Seen on the Syrian highway

I made a special goal on our most recent trip to Syria to capture some images of strange loads seen on the Syrian highways. I've said before that everything in Syria is a surprise, and believe me, their vehicular traffic is no exception.

A big, but probably extremely light, load. My best guess is that these will be cut into mattresses. I know all we ever slept on in Damascus were foam pads like these.

Here is a truck containing bottles of ghaz - fuel for the stove. This must be a distributor truck that delivers the goods to the smaller Suzuki trucks. The Suzuki trucks (kind of like the one in the top photo) then putt around the neighborhood with smaller loads. There is always one guy driving and one guy sitting in the bed of the truck, banging on the cans with a wrench and yelling "ghaaaaaaaaz! ghaaaaaaaaaz!" at the top of his lungs. Ostensibly, this system is great because when you run out of ghaz while cooking a meal, you can easily run out and get more. In real life, however, mostly you just end up being annoyed at the noise. The price we pay for convenience, I suppose.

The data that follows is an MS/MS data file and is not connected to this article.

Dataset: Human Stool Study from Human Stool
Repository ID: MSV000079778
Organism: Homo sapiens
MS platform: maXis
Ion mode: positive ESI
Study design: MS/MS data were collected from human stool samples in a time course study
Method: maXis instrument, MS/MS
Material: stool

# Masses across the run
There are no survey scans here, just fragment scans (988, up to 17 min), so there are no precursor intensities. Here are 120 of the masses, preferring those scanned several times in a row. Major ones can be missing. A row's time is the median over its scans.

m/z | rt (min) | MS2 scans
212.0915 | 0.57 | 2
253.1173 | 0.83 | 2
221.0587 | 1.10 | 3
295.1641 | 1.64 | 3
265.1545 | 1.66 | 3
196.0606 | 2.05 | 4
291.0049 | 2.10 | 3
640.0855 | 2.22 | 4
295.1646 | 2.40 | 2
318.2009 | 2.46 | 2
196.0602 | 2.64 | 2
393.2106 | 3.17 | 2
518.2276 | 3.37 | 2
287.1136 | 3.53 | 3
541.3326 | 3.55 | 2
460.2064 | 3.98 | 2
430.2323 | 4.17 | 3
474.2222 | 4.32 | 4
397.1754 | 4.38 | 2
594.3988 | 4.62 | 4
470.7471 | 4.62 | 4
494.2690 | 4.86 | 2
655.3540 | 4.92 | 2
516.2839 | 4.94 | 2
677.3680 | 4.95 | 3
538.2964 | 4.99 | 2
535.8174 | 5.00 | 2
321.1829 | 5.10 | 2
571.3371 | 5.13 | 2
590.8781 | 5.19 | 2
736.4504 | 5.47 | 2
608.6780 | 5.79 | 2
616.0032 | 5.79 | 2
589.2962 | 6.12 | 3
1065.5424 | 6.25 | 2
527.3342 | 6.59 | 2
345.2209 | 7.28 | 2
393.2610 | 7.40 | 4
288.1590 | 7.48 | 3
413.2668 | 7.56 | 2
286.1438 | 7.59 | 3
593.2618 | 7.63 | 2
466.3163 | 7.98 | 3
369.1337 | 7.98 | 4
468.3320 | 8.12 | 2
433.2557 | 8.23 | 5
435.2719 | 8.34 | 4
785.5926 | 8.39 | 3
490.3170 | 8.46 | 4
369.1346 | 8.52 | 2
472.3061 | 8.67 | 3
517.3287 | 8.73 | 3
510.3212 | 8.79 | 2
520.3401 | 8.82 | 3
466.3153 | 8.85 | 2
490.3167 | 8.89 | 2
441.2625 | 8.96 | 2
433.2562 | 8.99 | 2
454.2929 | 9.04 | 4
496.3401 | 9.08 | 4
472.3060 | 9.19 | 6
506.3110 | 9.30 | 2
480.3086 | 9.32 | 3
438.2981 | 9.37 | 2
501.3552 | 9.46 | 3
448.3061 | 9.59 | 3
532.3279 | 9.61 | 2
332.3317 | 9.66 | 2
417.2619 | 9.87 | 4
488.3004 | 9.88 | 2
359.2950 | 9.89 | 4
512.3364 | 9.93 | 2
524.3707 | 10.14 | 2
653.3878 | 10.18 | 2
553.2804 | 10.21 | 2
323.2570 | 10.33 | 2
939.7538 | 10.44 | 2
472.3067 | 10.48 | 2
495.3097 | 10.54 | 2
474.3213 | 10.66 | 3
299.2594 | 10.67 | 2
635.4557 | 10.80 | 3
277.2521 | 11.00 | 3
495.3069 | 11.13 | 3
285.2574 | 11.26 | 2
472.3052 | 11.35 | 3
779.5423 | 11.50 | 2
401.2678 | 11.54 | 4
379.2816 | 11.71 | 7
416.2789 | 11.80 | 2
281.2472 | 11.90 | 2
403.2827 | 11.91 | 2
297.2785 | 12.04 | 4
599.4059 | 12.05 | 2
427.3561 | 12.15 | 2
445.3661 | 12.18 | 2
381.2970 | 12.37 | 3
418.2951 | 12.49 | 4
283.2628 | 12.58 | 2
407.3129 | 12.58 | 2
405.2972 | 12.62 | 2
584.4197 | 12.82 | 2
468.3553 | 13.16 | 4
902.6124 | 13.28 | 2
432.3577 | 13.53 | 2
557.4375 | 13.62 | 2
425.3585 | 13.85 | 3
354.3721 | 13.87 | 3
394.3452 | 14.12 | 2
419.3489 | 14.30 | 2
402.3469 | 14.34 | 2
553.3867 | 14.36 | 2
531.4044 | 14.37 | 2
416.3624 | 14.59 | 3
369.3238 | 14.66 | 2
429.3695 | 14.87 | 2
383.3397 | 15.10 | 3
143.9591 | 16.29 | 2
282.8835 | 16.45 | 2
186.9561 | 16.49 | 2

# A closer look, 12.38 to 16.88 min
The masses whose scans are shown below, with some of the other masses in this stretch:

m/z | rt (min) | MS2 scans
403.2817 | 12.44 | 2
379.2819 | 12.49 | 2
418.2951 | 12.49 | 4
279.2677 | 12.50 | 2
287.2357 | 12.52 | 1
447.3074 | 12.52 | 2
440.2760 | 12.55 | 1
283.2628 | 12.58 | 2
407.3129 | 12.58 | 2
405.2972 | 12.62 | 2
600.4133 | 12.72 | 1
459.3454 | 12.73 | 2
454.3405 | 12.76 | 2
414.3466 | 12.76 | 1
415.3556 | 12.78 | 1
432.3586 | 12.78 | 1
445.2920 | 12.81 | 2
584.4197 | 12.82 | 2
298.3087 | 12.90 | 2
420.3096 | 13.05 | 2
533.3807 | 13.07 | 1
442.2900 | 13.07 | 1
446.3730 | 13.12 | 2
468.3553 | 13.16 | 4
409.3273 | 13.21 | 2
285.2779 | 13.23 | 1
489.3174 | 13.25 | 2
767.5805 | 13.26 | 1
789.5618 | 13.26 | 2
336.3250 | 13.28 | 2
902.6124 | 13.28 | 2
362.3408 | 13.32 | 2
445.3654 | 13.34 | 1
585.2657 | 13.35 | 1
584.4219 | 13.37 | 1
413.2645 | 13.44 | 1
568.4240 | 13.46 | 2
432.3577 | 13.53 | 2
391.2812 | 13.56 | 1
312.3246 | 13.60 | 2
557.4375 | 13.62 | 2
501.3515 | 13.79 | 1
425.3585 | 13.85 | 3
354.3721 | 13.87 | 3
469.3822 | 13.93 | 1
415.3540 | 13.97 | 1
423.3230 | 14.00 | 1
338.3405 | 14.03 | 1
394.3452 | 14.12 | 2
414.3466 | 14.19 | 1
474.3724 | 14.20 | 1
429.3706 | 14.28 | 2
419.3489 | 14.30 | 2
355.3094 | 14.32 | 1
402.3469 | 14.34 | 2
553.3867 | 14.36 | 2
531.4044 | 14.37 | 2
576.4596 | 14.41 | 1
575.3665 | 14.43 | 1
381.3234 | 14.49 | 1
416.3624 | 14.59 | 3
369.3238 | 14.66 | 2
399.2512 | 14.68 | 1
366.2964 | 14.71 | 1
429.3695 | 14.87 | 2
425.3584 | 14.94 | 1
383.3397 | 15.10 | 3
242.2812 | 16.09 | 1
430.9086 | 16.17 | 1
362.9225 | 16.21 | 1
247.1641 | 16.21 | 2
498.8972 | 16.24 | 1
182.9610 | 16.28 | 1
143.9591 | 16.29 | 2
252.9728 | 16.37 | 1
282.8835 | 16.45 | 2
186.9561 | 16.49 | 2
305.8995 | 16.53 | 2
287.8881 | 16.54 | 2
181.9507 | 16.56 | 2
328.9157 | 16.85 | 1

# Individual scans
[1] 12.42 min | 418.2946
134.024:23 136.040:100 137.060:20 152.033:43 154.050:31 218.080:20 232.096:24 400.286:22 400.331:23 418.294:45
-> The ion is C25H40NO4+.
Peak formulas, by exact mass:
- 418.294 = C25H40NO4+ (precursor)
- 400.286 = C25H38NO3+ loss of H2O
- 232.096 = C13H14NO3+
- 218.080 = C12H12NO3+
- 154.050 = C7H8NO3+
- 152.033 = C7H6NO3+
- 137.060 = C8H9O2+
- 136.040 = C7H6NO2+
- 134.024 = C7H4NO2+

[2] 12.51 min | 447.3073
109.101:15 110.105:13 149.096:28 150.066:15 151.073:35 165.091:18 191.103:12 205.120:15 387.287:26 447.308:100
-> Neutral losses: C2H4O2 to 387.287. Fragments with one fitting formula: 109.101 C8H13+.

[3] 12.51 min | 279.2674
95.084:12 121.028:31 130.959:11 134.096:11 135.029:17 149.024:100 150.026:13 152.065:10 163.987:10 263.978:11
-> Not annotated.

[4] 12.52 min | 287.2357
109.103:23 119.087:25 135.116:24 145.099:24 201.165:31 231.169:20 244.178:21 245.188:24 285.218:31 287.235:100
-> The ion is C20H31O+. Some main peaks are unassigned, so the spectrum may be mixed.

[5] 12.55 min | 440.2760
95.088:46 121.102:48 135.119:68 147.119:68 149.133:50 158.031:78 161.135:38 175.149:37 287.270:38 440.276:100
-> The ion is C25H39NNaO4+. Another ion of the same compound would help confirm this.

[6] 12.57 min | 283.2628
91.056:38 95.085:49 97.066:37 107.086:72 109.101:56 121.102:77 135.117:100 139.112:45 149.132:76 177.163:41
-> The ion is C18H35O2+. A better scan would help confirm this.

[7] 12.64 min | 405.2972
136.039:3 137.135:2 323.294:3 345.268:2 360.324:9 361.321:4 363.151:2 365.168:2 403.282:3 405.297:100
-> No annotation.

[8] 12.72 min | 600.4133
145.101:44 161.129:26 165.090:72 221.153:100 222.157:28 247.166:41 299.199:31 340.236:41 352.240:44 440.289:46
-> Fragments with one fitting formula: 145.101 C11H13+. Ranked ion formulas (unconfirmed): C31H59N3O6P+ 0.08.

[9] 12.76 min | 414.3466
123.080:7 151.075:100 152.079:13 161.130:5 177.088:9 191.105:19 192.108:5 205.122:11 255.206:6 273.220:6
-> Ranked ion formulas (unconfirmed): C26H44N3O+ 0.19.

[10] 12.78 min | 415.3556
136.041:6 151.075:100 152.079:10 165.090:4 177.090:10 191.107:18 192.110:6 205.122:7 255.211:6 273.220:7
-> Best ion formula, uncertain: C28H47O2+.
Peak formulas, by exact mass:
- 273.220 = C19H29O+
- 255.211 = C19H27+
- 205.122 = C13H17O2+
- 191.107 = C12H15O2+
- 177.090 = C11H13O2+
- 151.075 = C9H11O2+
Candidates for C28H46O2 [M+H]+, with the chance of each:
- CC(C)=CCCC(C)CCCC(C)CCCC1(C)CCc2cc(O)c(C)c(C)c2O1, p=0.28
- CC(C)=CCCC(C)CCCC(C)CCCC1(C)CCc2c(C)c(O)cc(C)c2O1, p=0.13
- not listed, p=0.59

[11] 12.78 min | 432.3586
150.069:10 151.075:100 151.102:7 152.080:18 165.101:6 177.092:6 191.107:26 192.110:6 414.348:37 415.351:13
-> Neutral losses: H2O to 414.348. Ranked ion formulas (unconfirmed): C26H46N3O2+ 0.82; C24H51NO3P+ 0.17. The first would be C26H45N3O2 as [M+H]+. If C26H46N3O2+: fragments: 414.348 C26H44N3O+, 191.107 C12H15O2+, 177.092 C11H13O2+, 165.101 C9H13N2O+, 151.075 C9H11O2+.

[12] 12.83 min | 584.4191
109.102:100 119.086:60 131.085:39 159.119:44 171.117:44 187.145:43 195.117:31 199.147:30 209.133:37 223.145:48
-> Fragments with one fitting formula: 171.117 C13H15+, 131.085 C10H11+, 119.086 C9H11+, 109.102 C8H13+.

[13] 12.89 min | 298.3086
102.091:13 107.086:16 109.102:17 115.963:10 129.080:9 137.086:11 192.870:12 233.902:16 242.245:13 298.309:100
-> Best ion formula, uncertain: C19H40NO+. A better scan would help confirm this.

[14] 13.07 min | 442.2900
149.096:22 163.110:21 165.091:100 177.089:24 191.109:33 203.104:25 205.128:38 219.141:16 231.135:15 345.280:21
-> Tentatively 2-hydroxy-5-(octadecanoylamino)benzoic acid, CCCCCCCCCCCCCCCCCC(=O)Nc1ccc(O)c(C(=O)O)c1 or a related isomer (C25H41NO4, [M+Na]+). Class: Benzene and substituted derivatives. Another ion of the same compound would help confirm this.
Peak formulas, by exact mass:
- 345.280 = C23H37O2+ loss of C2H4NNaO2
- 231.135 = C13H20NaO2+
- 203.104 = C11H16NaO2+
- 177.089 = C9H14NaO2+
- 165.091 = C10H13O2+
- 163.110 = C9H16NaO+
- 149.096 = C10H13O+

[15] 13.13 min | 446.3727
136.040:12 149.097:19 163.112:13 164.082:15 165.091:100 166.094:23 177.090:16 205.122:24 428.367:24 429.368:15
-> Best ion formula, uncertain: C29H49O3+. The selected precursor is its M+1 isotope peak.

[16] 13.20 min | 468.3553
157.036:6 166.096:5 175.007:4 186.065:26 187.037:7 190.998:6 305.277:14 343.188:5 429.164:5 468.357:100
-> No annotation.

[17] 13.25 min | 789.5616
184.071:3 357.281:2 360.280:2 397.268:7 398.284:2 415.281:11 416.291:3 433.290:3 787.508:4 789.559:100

I spotted this strange load in the traffic circle east of Sheikh Saad. If you look closely, you'll see a pickup truck with a water storage tank in the back of it. To keep it steady, there's a guy riding in the back with it. The water storage tanks generally go on the roof of the apartment building. Sometimes, you have two tanks, and one of them is in the basement. If you run out of water from the roof storage unit, you can pump up spare water from the basement storage unit. In theory, anyway. We ran out of water on occasion in Damascus, but I don't think we had a basement unit, on account of the fact that our building didn't really have an empty basement.

Who says you need a U-Haul truck when you're moving? This is a version of the truly ubiquitous Suzuki truck I mentioned earlier. They have extremely small cabs and not very much power, but they certainly have maximum truck bed space. This is the functional vehicle in Syria. We used one to move into our apartment in Damascus. A friend of ours got turned away from entering Jordan at the border and hitched a ride late at night back to Damascus in one (driven by a total stranger and filled with others in his same predicament, I might add. And also free of charge).

I'm not sure what is inside the bags in this gigantic pile. At first glance, I thought it might be bags of bags, perhaps fresh in from a harvest of the land near the highway (it's always strewn with cast-off plastic bags). Upon closer inspection, however, I think it might be something more substantial. It can't be too substantial, though, because even by creative Syrian standards, I don't think this truck could handle too heavy of a load.

Keep a clear eye on the roads of Syria - you just never know what you might see.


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